A DWC system consists of a bucket (reservoir) with a lid, net pots, an Air Infusion Pump, Air Line, and an Air Stone. You may also need a water pump, timer, pH testing kit, and foliar feeding.

1. Bucket (Reservoir)

DWC bucket

In general DIY bubbler systems have one bucket per plant, each with a volume of at least 10 Litres – preferably 15 Litres. You MUST use a light-tight lid for your bucket and the plastic should be of food grade to prevent any light from contacting roots. We also recommend that you avoid black containers as these attract heat and can lead to pythium problems during your grow. If the only suitable container that you’re able to find is black, cover it with reflective sheeting – this will deflect heat away once growing. Check the price of 5-gallon bucket here

2. Air stone & Pump

DWC pump

An air pump and airstone are used in the reservoir to generate a rich supply of bubbles around the root zone. This oxygenates the water, so plants may not die of suffocation.

However, you also need a water pump in a Bubbleponics setup to push water up to the plant’s roots and in a recirculating system to pump the water through several reservoirs. The airstone and the water are kept on for 24 hrs/day.

Are you stuck on what the sized water pump your system needs? Check this ultimate guide about the best hydroponics water pump and timer setup here

3. Net Pot

DWC pot

Net pots. you can choose any size you want. The 3-inch Net pots are recommended.  Check the price of 3-inch Net cup here.

4. Growing medium

DWC grow media

Hydroton Leca clay is preferred in a DWC system as it is easier to handle, pH neutral, and provides good air aeration. The seedling or cutting is rooted in a 1″ rockwool cube and then transplanted into a net pot containing a sterile medium know as Hydroton.

Read more about a list of 17 growing media used in hydroponics here.

Important factors in growing with DWC

1. Reserviour size

The size of the reservoir is important, as it determines how frequent monitoring and changes in pH and nutrients occur. The DWC has a lot more nutrient solution available to each plant as compared to a suggested minimum of 0.25 L/plant for  NFT (nutrient film technique) systems.

You can do some calculations to determine the size of the pump and reservoir that is suitable for your system. If the volume of your plants’ container is 5000 gallons, you will need to run a pump with 1000 gal/hr rating for 5 hours to turn this over. In turn, the pump will turn over your reservoir of 250 gallons 4 times per hour, with a residence time of 15 minutes.

Considering the density of each plant about 20 plants/m² and the surface area of your container is 50 m², you will have 50 x 20 = 1000 plants in your system. That is, for a total solution volume of 5000 + 250 = 5250 Gal, your volume per plant is 5,250/1000 = over 5.25 gal/plant. More this value is, more your system is stable with lesser prone and slower to change.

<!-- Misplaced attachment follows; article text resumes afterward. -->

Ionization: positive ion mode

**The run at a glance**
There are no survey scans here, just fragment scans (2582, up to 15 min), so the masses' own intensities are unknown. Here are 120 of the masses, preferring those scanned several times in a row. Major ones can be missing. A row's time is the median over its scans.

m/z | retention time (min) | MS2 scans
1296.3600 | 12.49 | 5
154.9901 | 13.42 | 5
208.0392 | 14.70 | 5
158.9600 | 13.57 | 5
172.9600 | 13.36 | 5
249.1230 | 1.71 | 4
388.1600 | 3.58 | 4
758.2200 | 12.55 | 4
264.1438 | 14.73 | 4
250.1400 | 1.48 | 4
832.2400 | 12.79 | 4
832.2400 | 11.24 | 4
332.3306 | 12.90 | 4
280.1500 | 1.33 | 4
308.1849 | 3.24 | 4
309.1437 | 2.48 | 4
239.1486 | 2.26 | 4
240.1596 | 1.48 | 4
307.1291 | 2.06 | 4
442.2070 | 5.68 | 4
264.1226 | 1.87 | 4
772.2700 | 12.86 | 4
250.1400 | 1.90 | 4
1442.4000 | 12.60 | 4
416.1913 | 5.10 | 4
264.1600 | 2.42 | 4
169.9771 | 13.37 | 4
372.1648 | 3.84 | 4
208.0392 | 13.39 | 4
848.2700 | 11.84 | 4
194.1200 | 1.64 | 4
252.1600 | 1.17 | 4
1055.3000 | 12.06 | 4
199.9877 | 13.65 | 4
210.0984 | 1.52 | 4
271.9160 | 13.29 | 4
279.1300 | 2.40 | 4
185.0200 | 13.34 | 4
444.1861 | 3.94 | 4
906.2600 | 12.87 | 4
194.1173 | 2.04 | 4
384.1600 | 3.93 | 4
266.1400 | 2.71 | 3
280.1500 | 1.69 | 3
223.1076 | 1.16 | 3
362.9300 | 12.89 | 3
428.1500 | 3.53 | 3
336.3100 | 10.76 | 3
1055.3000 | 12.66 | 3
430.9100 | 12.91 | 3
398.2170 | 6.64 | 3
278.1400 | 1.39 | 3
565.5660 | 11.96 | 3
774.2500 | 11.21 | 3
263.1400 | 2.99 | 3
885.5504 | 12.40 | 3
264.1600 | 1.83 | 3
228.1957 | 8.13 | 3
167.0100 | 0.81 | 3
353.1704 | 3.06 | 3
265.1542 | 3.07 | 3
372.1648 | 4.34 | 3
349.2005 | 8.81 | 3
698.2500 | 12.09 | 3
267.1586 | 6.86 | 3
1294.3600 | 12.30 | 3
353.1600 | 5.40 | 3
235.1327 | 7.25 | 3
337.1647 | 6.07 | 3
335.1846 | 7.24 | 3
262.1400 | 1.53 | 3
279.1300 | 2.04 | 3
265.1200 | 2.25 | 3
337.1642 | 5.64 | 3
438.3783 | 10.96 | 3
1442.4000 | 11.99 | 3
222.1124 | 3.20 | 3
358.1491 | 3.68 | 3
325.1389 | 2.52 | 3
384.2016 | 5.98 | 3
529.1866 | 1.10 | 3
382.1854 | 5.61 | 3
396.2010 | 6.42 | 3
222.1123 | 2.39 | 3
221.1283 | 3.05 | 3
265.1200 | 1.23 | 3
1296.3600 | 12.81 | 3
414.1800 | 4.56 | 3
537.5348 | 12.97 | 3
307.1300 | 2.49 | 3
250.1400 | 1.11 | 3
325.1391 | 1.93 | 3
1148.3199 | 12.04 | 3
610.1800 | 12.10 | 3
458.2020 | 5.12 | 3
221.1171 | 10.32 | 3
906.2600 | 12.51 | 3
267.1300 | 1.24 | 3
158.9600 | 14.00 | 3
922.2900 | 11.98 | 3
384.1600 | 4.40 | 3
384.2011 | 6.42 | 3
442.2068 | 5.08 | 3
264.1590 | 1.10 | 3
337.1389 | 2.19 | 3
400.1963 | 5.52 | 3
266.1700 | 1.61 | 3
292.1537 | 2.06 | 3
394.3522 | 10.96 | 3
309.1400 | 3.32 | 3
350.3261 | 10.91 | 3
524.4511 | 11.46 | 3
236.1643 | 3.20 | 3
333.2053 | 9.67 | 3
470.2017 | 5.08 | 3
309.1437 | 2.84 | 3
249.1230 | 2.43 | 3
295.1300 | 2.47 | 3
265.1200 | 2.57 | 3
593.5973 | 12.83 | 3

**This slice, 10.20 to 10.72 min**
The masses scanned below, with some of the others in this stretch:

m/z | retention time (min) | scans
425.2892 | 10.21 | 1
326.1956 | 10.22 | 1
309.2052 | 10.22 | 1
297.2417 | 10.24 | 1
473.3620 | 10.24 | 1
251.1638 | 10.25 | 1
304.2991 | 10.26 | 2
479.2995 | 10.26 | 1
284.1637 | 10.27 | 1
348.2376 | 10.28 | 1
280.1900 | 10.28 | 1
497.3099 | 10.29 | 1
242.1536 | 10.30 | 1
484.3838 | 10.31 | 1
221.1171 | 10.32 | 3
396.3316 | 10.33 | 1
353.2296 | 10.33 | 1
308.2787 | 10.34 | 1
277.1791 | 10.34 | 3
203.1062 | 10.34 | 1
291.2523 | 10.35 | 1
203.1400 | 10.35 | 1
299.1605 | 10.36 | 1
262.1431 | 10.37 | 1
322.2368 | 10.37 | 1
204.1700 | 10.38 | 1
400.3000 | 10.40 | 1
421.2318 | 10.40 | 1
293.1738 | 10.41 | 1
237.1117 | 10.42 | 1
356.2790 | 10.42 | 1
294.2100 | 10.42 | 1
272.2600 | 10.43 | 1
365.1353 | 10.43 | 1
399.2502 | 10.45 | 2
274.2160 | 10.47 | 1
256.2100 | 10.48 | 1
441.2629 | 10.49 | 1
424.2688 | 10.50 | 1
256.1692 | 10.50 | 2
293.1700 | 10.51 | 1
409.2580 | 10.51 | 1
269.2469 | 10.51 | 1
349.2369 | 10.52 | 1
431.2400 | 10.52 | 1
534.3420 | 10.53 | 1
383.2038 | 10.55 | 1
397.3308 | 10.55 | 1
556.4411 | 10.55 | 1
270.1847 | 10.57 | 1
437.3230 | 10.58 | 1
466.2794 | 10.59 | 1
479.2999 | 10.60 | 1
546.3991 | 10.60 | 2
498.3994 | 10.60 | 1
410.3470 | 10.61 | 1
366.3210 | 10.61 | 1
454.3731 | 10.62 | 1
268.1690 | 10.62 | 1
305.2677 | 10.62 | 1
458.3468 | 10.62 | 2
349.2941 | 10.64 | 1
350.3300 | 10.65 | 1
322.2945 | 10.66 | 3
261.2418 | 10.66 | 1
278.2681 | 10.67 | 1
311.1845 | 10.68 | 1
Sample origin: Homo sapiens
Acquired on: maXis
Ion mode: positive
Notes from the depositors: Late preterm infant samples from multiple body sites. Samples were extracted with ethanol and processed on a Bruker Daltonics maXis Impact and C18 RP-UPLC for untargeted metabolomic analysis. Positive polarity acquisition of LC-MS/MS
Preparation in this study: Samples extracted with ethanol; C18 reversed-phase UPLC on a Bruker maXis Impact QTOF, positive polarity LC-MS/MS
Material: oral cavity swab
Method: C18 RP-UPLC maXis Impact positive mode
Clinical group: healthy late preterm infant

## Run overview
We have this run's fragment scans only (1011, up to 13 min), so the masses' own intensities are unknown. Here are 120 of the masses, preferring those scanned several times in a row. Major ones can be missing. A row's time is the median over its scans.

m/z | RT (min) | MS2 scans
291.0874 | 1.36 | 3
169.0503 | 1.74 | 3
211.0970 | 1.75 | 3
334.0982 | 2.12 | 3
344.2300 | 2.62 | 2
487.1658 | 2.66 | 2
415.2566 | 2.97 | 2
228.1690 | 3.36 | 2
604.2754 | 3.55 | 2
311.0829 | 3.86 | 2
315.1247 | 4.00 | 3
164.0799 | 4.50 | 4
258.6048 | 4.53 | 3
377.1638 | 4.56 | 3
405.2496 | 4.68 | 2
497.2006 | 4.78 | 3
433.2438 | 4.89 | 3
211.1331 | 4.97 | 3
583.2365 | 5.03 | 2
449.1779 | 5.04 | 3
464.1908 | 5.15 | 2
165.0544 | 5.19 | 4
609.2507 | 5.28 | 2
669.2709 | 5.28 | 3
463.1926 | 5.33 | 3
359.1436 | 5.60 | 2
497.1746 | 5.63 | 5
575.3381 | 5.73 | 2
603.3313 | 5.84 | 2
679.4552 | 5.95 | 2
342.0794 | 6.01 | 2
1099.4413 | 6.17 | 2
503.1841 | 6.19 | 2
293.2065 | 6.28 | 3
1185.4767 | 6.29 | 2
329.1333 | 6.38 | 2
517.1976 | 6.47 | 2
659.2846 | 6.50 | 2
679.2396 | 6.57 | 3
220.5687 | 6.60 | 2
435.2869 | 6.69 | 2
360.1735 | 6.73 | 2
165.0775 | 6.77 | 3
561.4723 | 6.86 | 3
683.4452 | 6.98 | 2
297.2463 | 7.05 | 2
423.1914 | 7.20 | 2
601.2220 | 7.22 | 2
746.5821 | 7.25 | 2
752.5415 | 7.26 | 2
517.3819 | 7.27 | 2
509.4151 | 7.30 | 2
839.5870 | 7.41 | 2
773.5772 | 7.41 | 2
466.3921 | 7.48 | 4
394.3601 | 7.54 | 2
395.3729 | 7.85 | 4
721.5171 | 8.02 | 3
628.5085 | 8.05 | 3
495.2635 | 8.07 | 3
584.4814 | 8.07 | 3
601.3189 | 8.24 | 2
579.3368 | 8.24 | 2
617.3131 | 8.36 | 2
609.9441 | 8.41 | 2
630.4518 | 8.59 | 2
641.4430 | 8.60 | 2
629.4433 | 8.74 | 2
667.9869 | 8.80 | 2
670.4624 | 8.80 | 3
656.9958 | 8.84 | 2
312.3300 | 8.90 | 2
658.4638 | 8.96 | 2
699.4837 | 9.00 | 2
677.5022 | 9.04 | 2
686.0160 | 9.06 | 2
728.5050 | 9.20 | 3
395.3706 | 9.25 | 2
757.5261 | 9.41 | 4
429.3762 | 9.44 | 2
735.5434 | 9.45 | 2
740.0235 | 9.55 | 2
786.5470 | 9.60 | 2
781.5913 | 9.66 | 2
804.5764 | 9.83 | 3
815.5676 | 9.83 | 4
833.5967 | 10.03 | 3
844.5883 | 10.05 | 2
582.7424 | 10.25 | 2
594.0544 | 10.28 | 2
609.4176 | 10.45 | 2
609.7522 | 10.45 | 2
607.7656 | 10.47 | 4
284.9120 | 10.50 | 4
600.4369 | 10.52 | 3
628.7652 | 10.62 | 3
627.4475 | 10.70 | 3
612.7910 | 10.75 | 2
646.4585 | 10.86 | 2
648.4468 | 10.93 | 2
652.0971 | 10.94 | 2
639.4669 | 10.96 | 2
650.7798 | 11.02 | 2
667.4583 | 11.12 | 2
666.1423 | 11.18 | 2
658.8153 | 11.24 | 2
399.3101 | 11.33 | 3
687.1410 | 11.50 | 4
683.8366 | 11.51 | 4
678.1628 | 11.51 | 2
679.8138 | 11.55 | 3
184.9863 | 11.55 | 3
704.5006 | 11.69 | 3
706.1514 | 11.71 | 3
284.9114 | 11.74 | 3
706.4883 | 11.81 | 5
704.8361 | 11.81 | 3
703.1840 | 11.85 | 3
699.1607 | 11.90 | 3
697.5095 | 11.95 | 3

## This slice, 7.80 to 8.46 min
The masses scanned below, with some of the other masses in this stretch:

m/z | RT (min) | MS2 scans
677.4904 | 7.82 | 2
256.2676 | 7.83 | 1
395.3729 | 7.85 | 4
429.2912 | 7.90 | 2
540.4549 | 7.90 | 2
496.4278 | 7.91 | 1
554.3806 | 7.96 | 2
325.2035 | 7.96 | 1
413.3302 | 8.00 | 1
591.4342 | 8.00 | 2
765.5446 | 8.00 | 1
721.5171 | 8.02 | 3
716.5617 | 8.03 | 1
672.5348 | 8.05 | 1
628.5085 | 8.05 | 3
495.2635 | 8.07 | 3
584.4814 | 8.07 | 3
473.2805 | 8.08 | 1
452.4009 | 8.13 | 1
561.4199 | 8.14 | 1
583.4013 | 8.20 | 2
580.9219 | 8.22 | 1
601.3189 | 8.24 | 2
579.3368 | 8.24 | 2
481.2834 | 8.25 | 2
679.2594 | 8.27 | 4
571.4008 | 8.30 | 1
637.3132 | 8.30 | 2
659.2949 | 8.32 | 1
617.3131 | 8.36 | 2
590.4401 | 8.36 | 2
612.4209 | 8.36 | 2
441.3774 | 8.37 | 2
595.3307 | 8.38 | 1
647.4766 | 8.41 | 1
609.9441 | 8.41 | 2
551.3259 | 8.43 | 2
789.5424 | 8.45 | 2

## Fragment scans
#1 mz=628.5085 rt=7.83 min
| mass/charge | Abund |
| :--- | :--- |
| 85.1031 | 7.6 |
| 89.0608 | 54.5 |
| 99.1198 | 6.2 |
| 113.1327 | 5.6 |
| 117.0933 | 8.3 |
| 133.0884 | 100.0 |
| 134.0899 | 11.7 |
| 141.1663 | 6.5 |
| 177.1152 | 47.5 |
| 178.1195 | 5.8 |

2. pH

pH control could be more difficult, so I suggest that if your pH drifts, you change the ammonium content of your formulation to offset any drift. Alternatively, find out how much acid you need to add to stabilize pH and add this to your fertilizer mix, rather than adding separately. You must use the pH test kit to check and adjust the pH if the level is too high or too low.

3. Dissolved Oxygen

You should not shut off the air pumps in your system unless you have a huge water volume per plant. Shutting off the recirculation pumps has the risk of you getting significant oxygen depletion overnight. Nevertheless, I would recommend that you do some pumping overnight in case there is stratification within your growing tank. Perhaps have four sessions of pumping for a half hour each, giving a total of two hours, which would turn over your tank once overnight. In particular, this should help maintain some water movement within the tank.

4. DWC Water Temp Control

The water in DWC bucket absorbs heat, raising the water temperature. Once the temperature of water gets above 68–70 degrees, plants run a very good chance getting root rot. Nothing worse than seeing the brown slimy roots eventually killing your plants. In summers with 90 degrees outside, water in the bucket placed in a room or outside will warm up.

If you are just using 5-gallon buckets or less, you may be alright depending on air temperature near your water. If you are using a big container or bed with of water, the best investment you will ever make is a water chiller.

How do I make my own DWC system?